Florida's dalliance with Las Vegas-style casinos is back on, with a state leader saying he'll propose a bill next week.
Garrett Richter, chairman of the Senate Committee on Gaming, said Monday that he favors destination resorts in Broward and Miami-Dade counties, but statewide they have "no chance."
"I happen to believe that this is something that we should have a meaningful discussion on, and the impact relative to jobs and capital investment," he said.
Last week, state House Speaker Will Weatherford, R-Wesley Chapel, and state Senate President Don Gaetz, R-Niceville, said gambling would not be on their list of 2014 legislative priorities. Weatherford also repeated his desire to leave any gambling expansion up to the voters via a constitutional amendment.
But Monday afternoon, Richter walked committee members through a slide show and answered questions, although there was so much discussion the meeting had to adjourn before he got all the way through it. One portion that went undiscussed was how a constitutional amendment would come into play.
He acknowledged that approval of a comprehensive gambling bill would be difficult.
"Whether we get it off the ground is a question, but my objective will be to get it off the ground," Richter added. "This is where the pieces of the puzzle aren't square or round, and they'll be a lot more difficult to snap together."
The bill would affect:
• The current table-games portion of an agreement the state has with the Seminole Tribe of Florida. The Tribe pays about $250 million a year to the state for the right to offer blackjack, baccarat and other games.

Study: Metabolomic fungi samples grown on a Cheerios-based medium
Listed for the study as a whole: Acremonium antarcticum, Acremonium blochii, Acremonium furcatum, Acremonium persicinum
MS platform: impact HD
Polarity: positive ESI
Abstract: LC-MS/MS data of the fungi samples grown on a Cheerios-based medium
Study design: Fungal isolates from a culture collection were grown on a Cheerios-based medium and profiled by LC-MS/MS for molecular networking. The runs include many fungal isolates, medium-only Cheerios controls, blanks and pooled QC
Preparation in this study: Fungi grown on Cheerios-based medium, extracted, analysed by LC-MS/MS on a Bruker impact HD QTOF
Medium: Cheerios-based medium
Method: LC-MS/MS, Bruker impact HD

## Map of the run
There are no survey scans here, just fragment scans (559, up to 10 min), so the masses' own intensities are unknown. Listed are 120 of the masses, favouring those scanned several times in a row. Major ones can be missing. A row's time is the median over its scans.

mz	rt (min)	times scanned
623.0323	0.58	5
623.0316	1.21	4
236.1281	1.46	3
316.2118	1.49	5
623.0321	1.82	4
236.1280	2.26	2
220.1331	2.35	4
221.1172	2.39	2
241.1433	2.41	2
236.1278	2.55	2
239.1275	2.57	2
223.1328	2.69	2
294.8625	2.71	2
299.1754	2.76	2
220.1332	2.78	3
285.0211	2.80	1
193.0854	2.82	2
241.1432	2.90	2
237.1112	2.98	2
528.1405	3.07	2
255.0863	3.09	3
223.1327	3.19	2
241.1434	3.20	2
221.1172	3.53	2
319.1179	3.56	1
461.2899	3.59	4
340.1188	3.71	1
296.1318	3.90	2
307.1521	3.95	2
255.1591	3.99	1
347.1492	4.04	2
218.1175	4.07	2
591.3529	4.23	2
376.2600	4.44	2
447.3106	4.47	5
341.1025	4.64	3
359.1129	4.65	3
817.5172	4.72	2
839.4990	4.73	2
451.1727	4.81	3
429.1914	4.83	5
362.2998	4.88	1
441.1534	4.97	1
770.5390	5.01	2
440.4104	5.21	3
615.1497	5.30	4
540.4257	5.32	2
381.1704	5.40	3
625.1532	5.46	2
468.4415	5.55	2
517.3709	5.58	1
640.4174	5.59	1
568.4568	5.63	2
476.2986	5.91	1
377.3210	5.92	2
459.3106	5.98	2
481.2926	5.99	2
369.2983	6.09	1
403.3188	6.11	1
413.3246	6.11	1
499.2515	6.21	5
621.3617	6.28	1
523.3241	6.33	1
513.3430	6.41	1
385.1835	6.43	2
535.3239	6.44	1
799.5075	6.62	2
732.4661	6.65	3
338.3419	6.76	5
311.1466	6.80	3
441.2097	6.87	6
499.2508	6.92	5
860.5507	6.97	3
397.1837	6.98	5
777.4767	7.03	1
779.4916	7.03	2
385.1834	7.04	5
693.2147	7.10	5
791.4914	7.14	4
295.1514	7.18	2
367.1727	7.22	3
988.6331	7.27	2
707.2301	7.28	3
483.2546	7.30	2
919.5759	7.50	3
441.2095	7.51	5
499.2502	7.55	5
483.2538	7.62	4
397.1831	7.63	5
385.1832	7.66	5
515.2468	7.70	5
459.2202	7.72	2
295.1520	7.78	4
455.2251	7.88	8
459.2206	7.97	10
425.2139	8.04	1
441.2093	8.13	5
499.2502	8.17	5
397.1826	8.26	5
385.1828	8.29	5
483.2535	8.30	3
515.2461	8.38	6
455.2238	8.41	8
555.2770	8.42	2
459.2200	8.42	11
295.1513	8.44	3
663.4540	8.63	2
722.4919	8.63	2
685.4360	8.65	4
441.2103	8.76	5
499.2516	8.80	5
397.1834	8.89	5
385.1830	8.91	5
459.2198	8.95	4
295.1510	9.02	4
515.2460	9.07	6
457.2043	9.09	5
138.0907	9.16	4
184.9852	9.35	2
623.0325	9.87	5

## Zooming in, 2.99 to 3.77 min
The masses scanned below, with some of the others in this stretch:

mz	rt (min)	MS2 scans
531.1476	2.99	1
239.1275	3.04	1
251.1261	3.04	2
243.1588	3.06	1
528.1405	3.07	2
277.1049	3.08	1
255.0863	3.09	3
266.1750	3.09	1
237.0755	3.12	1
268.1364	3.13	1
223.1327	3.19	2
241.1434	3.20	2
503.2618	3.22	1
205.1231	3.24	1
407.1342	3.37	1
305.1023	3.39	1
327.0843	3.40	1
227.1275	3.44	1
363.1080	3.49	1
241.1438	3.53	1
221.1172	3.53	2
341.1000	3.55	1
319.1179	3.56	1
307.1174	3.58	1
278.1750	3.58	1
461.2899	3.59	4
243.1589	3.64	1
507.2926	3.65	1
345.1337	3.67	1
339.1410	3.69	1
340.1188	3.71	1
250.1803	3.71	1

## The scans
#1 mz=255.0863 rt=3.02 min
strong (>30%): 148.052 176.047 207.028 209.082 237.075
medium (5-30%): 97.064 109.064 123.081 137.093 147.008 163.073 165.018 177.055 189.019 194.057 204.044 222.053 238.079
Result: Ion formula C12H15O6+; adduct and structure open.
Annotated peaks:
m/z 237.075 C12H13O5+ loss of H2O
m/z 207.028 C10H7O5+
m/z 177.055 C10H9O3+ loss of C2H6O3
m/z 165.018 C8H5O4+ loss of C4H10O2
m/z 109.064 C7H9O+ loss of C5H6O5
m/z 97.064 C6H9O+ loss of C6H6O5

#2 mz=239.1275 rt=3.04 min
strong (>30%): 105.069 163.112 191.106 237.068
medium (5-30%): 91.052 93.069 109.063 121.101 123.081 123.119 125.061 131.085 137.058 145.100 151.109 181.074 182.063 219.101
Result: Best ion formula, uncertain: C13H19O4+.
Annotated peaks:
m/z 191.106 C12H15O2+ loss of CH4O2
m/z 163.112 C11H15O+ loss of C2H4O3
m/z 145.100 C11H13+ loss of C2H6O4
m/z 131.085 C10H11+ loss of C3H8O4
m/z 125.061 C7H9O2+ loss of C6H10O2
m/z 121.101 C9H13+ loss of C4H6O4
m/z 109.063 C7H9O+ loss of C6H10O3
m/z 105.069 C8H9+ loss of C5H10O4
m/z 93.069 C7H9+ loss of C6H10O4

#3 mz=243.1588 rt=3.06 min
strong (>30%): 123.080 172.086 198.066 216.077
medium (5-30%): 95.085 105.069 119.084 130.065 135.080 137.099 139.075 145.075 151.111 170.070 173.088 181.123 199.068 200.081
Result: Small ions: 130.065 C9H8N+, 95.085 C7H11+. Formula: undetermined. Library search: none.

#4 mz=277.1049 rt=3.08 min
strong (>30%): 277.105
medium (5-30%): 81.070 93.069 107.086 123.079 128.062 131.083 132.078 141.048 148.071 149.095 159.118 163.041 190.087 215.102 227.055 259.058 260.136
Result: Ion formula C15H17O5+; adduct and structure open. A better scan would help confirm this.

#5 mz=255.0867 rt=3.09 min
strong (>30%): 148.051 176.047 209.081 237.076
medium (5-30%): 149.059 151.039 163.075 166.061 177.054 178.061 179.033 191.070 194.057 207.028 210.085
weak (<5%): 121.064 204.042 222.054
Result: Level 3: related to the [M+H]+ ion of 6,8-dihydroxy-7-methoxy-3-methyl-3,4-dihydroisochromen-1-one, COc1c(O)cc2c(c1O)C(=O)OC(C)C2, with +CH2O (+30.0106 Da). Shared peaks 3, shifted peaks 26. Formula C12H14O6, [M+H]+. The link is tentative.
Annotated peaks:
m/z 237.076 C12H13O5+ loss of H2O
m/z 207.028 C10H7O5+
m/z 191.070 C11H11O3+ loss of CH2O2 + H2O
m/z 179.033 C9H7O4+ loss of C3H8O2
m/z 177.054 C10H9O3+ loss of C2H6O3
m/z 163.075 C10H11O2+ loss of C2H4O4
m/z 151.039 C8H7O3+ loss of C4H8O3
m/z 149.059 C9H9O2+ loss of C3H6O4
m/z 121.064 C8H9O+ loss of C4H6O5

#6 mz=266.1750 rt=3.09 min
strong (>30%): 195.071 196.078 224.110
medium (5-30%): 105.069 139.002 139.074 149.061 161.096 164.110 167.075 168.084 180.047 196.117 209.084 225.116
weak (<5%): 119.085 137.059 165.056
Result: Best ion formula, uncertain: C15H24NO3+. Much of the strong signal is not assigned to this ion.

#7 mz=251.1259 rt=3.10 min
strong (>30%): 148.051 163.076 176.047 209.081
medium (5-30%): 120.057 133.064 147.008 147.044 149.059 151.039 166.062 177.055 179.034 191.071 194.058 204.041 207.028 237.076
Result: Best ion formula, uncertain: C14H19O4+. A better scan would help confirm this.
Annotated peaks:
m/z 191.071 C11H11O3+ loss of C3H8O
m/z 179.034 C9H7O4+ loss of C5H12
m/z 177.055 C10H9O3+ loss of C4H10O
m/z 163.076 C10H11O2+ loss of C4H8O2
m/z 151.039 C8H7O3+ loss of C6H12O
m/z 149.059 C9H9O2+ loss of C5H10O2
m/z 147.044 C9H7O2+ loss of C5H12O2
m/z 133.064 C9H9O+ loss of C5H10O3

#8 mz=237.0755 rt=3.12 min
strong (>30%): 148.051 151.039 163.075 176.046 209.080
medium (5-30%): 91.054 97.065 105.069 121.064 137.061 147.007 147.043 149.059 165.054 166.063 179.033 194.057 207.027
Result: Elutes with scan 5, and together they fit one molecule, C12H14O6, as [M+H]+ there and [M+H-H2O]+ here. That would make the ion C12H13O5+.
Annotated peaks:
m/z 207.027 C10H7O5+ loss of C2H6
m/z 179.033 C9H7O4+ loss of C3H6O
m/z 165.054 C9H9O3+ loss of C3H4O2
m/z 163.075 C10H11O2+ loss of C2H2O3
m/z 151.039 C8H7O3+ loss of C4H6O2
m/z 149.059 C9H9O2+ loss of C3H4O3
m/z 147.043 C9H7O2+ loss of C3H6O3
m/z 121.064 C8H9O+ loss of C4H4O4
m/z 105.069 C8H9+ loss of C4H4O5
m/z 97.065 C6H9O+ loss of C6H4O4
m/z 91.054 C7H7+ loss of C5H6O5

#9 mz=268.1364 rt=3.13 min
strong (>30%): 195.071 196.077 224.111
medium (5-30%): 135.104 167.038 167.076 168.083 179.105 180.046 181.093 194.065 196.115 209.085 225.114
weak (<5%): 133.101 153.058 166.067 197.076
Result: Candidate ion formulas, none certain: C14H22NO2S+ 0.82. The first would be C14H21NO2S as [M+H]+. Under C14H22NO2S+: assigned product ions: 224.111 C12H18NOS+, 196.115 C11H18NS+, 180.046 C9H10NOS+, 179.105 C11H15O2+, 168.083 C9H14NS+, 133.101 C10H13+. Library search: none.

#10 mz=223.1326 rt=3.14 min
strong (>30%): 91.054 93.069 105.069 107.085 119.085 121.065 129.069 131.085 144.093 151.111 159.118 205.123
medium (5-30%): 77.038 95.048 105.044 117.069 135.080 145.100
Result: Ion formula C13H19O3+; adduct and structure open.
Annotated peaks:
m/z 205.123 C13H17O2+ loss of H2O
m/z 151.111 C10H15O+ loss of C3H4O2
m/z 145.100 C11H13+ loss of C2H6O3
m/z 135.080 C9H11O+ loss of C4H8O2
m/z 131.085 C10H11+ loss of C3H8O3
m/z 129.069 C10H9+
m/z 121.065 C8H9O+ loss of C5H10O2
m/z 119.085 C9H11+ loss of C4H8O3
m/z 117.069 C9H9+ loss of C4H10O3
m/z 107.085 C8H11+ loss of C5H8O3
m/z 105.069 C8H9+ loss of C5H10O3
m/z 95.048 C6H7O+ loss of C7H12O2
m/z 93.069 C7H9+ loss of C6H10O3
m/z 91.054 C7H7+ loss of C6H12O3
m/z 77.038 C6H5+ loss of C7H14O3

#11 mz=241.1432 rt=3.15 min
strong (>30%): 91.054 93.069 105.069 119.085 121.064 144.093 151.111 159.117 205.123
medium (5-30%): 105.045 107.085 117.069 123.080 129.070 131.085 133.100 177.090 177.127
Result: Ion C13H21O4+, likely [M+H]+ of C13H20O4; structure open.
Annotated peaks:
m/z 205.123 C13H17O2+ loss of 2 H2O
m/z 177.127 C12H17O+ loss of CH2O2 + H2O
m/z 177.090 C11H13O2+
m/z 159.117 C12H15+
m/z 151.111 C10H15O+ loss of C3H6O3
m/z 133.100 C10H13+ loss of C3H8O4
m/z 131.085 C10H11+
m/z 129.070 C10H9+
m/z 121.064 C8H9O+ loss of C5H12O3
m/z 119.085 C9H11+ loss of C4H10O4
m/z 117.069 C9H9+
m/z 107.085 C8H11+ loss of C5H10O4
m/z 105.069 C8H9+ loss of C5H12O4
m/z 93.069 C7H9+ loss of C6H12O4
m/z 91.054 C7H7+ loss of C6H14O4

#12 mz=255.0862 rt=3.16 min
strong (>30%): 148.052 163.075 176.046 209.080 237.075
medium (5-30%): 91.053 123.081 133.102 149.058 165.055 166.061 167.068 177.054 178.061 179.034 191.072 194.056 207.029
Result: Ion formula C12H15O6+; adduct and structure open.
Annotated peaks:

"We have a sovereign nation that has a fiscal impact on the state, and we don't negotiate that in the state, the governor does. We just ratify it," Richter said. "And they've been a very good partner."
• The formation of a gambling commission, which committee members generally favor. They discussed it to the point of suggesting who would pick the members and how much a chairman would be paid.
"For example, in the past, our public service commission has been a little too close to the people they regulate," said Jack Latvala, R-Clearwater. "So the commission should be feared by the industry, rather than a lap dog of the industry."
• Decoupling, meaning dog tracks, horse tracks and jai-alai frontons would not have to offer those pari-mutuel events in order to maintain a slot license. Richter favors decoupling, but some committee members opposed it, saying the state "was picking winners and losers." Track owners generally favor decoupling, but horse owners, dog owners and jai-alai players do not. They say their livelihood is at stake and that a 2004 Florida casino amendment was passed with the idea of aiding pari-mutuels.
Richter said: "It's about letting businesses decide what their plans look like without mandating racing. That doesn't mean the current venues will in fact abandon racing. They'd make a decision based on the best interest of their businesses."
John Sowinski, of NoCasinos, said Richter's proposal of destination casinos is "setting the outermost edge" to create negotiating room with Weatherford and Gaetz. Sowinski also said he expects very little to get done during this legislative season because his surveys show little desire by Floridians to address gambling.
"There's never been so much time, energy and intellectual capacity spent by Florida legislators on an issue for which there's so little public appetite," he said.
The Senate committee has been active in exploring gambling options, while the House has not. The Senate commissioned a gambling study outlining 12 possible scenarios and held workshops across the state. The House committee on gambling has not met. Two years ago, a bill to bring large casinos to Florida was initiated in the Senate, but it died before reaching the House.
Said Sen. Maria Sachs, D-Delray Beach, "It looks like we're going to have a long discussion, and that's good."
Richter said he will propose the bill Monday. The committee will vote on it Feb. 17.Copyright © 2015, The Baltimore Sun